How difficult is it to get a divorce from a spouse who disappeared +10 years back? No note, no trace, no explanation. If you urgently need to remarry, what processes would one need to prepare for?
I can’t speak for all jurisdictions, but in Utah (where I practice divorce law), the answer to your question would be:
- It does not matter whether you can find your spouse to serve him/her in person with a summons and complaint for divorce. Why?
- Because the law anticipated situations where a potential defendant in a lawsuit might try to hide and avoid service of process in the hope that “If you can’t serve me with the summons and complaint, then you can’t sue me!” How?
- By making provision for serving someone who is hiding or avoiding service:
Utah Rules of Civil Procedure, Rule 4(b)(5)(A) and (B):
(A) If the identity or whereabouts of the person to be served are unknown and cannot be ascertained through reasonable diligence, if service upon all of the individual parties is impracticable under the circumstances, or if there is good cause to believe that the person to be served is avoiding service, the party seeking service may file a motion to allow service by some other means. An affidavit or declaration supporting the motion must set forth the efforts made to identify, locate, and serve the party, or the circumstances that make it impracticable to serve all of the individual parties.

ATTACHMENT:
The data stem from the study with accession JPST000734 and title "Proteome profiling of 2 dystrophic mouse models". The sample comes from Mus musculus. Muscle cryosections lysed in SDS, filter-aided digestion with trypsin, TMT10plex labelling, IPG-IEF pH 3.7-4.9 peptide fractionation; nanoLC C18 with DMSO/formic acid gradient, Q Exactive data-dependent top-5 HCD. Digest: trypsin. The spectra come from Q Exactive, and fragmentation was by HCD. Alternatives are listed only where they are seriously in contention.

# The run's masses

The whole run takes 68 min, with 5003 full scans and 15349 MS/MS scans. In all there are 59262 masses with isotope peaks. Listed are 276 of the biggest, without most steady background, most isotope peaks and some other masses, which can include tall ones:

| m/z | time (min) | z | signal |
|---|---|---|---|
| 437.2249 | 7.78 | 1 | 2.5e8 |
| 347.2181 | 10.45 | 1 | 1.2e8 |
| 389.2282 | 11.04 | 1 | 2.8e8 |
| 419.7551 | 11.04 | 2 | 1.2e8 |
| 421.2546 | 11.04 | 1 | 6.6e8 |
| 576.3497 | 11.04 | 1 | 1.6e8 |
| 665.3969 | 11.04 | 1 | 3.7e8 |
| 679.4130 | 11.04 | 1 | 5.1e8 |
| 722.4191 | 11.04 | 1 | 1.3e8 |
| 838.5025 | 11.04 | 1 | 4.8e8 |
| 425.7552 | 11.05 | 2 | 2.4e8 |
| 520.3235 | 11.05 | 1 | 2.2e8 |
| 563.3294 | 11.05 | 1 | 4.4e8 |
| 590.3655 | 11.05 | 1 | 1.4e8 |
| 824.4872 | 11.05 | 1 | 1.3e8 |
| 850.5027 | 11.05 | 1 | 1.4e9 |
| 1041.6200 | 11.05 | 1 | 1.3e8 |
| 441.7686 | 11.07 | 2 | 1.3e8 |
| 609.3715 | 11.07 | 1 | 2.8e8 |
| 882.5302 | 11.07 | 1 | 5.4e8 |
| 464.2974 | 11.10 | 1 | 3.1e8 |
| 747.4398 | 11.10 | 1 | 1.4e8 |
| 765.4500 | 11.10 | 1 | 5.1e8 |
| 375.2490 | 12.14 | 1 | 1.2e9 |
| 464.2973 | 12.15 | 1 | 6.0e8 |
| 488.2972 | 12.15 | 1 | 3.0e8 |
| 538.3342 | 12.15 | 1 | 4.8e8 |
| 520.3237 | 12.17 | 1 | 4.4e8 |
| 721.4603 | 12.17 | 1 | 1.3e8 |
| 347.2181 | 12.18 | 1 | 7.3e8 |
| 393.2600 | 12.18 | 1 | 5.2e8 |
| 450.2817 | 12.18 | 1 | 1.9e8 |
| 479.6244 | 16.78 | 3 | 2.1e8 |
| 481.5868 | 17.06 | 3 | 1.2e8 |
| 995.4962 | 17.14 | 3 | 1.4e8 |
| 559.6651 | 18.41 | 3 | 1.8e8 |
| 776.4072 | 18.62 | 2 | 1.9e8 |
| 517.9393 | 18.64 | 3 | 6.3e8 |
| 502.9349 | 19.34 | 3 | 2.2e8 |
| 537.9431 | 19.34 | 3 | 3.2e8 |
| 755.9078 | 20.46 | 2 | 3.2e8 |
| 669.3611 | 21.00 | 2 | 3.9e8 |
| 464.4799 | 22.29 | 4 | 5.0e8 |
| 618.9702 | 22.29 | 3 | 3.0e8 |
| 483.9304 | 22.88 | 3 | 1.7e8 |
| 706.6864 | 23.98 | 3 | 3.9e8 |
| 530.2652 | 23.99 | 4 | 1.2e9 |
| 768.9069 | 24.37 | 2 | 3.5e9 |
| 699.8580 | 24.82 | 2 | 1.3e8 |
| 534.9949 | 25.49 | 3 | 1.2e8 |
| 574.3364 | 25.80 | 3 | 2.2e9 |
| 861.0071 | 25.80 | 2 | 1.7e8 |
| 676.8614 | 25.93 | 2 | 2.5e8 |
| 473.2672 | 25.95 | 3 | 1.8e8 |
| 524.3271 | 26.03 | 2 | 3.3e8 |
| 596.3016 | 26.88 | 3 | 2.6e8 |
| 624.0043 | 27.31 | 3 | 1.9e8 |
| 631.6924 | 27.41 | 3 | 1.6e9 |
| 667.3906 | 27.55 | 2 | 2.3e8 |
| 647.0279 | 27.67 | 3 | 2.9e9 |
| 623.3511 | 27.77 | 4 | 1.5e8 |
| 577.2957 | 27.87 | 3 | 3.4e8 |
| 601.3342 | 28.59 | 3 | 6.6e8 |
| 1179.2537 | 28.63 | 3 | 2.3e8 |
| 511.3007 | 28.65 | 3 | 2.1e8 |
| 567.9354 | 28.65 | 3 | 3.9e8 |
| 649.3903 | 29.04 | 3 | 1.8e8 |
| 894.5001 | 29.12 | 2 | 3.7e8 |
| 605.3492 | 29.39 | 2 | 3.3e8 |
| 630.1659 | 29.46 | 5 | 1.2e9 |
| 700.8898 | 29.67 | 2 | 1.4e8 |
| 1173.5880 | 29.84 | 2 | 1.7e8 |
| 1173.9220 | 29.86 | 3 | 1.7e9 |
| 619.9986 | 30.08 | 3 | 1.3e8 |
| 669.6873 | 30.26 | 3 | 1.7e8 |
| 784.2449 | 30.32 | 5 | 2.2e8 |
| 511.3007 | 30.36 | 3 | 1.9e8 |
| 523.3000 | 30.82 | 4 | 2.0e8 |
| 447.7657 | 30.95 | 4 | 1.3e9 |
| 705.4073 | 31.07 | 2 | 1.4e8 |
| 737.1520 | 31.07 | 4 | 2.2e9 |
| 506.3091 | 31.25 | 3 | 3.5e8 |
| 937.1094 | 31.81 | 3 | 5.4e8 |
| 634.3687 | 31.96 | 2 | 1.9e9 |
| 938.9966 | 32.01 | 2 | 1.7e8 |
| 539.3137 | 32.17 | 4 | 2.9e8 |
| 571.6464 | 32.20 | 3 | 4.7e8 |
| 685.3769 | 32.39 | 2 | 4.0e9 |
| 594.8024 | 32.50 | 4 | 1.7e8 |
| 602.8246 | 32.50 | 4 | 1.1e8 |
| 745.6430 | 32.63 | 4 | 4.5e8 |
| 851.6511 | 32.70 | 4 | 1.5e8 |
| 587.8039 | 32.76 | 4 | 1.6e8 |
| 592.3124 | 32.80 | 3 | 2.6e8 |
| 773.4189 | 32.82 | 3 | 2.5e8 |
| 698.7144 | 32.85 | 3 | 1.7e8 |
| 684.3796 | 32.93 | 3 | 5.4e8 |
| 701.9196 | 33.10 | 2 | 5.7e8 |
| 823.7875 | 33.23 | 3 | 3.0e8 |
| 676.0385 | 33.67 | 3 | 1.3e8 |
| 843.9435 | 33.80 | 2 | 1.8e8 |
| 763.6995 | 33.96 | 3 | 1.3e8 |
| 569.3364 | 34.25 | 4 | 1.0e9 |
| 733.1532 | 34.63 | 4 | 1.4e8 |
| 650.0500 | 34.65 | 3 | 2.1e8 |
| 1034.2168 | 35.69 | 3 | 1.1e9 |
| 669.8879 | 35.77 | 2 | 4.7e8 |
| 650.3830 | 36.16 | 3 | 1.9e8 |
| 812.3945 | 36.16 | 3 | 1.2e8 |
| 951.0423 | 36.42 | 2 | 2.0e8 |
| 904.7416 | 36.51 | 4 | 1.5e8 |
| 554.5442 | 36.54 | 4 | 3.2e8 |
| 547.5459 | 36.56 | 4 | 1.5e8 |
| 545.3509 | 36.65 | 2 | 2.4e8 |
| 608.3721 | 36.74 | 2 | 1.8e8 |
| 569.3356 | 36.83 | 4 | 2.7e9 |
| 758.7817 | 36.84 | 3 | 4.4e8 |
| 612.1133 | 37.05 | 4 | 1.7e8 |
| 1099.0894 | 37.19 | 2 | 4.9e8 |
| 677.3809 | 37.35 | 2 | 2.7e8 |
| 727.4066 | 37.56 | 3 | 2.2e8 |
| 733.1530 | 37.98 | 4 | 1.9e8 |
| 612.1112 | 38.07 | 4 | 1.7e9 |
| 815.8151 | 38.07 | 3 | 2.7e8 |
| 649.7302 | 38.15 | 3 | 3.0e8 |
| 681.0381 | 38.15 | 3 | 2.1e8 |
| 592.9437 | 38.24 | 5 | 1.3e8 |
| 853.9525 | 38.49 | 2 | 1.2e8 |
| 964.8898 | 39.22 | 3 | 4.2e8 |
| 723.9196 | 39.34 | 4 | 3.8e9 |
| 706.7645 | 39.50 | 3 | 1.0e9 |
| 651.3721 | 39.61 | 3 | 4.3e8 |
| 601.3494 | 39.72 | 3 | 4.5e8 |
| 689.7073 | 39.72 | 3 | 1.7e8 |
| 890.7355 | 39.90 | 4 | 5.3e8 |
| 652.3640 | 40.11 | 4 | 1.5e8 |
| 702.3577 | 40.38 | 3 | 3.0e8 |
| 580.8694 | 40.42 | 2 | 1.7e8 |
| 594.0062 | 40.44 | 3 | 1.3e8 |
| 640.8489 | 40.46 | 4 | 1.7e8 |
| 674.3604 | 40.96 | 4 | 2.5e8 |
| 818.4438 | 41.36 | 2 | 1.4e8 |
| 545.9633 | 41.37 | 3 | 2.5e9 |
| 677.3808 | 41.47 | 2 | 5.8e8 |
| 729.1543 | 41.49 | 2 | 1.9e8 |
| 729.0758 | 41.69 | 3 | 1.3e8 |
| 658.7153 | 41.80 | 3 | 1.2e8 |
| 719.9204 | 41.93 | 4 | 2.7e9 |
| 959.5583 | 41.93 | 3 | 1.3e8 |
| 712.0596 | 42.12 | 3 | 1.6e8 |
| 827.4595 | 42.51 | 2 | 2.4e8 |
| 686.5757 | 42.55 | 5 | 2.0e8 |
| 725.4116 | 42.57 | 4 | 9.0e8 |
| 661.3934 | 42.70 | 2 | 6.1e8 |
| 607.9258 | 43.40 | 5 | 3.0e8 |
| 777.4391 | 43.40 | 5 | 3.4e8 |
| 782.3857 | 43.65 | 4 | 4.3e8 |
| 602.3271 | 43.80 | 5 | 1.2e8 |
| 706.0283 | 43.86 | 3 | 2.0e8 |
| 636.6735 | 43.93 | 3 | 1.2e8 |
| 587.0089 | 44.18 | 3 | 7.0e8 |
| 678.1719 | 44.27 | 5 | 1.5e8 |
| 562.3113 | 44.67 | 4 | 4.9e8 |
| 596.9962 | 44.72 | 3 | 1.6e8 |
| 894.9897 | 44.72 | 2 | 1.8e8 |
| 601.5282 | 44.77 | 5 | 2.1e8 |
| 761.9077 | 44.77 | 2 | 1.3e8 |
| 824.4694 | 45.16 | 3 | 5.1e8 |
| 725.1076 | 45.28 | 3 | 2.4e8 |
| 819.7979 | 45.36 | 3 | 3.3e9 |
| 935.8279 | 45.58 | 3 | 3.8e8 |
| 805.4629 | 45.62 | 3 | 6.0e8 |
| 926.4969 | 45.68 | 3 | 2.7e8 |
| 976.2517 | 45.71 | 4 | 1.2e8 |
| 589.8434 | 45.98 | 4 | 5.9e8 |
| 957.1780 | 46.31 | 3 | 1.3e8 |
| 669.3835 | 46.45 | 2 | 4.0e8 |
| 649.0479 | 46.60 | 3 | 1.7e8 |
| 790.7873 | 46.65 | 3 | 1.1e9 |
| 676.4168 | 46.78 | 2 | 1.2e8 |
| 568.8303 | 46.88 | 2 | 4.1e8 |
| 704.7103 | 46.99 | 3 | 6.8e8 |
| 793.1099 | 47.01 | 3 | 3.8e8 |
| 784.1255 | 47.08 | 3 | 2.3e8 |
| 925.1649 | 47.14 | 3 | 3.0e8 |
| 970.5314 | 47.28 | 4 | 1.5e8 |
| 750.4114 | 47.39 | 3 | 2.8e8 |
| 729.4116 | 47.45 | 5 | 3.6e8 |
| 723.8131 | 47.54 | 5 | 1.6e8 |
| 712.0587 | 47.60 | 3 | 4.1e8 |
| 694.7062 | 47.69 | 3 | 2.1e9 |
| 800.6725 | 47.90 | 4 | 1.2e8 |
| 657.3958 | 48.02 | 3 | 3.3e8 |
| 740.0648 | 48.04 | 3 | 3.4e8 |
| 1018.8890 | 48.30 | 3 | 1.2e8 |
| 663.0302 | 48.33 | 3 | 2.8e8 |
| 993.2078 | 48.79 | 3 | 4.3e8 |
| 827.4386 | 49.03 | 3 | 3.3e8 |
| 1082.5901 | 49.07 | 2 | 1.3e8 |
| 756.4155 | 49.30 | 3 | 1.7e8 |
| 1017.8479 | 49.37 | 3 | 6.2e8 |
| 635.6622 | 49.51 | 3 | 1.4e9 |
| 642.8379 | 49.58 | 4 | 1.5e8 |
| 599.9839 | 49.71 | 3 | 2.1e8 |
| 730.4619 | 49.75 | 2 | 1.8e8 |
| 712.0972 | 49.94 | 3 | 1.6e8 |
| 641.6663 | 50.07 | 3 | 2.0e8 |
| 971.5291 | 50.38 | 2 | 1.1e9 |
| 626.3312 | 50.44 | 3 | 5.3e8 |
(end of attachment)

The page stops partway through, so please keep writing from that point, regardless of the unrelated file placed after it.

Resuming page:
(B) If the motion is granted, the court will order service of the complaint and summons by means reasonably calculated, under all the circumstances, to apprise the named parties of the action. The court’s order must specify the content of the process to be served and the event upon which service is complete. Unless service is by publication, a copy of the court’s order must be served with the process specified by the court.
This means that you could obtain leave from the court to serve your spouse by a certified mailing of the summons and complaint to your spouse’s last known address, or by a having a copy of the summons and complaint delivered by FedEx or UPS to your spouse’s last known address, or by emailing a copy of the summons and complaint to your spouse’s last known e-mail address, or by sending an instant message or text message to your spouse notifying him/her that a divorce action has been filed in court against him/her and directing him/her to obtain and review a copy that is in file with the court, or (although this happens a lot less), publishing the summons in a newspaper of general circulation in the county in which publication is required.
4. After your hiding/disappeared spouse has been served by one of the alternate means provided in Rule 4(d), if your spouse does not file a responsive pleading within the time given to do so, then you can apply for entry of your spouse’s default and request entry of default judgment against your absentee spouse.
Utah Family Law, LC | divorceutah.com | 801-466-9277
Tags: acceptance of service, ex-spouse, granted, hiding, motion, URCP 4(b)(5)(A) and (B), Utah law, Utah Rules of Civil Procedure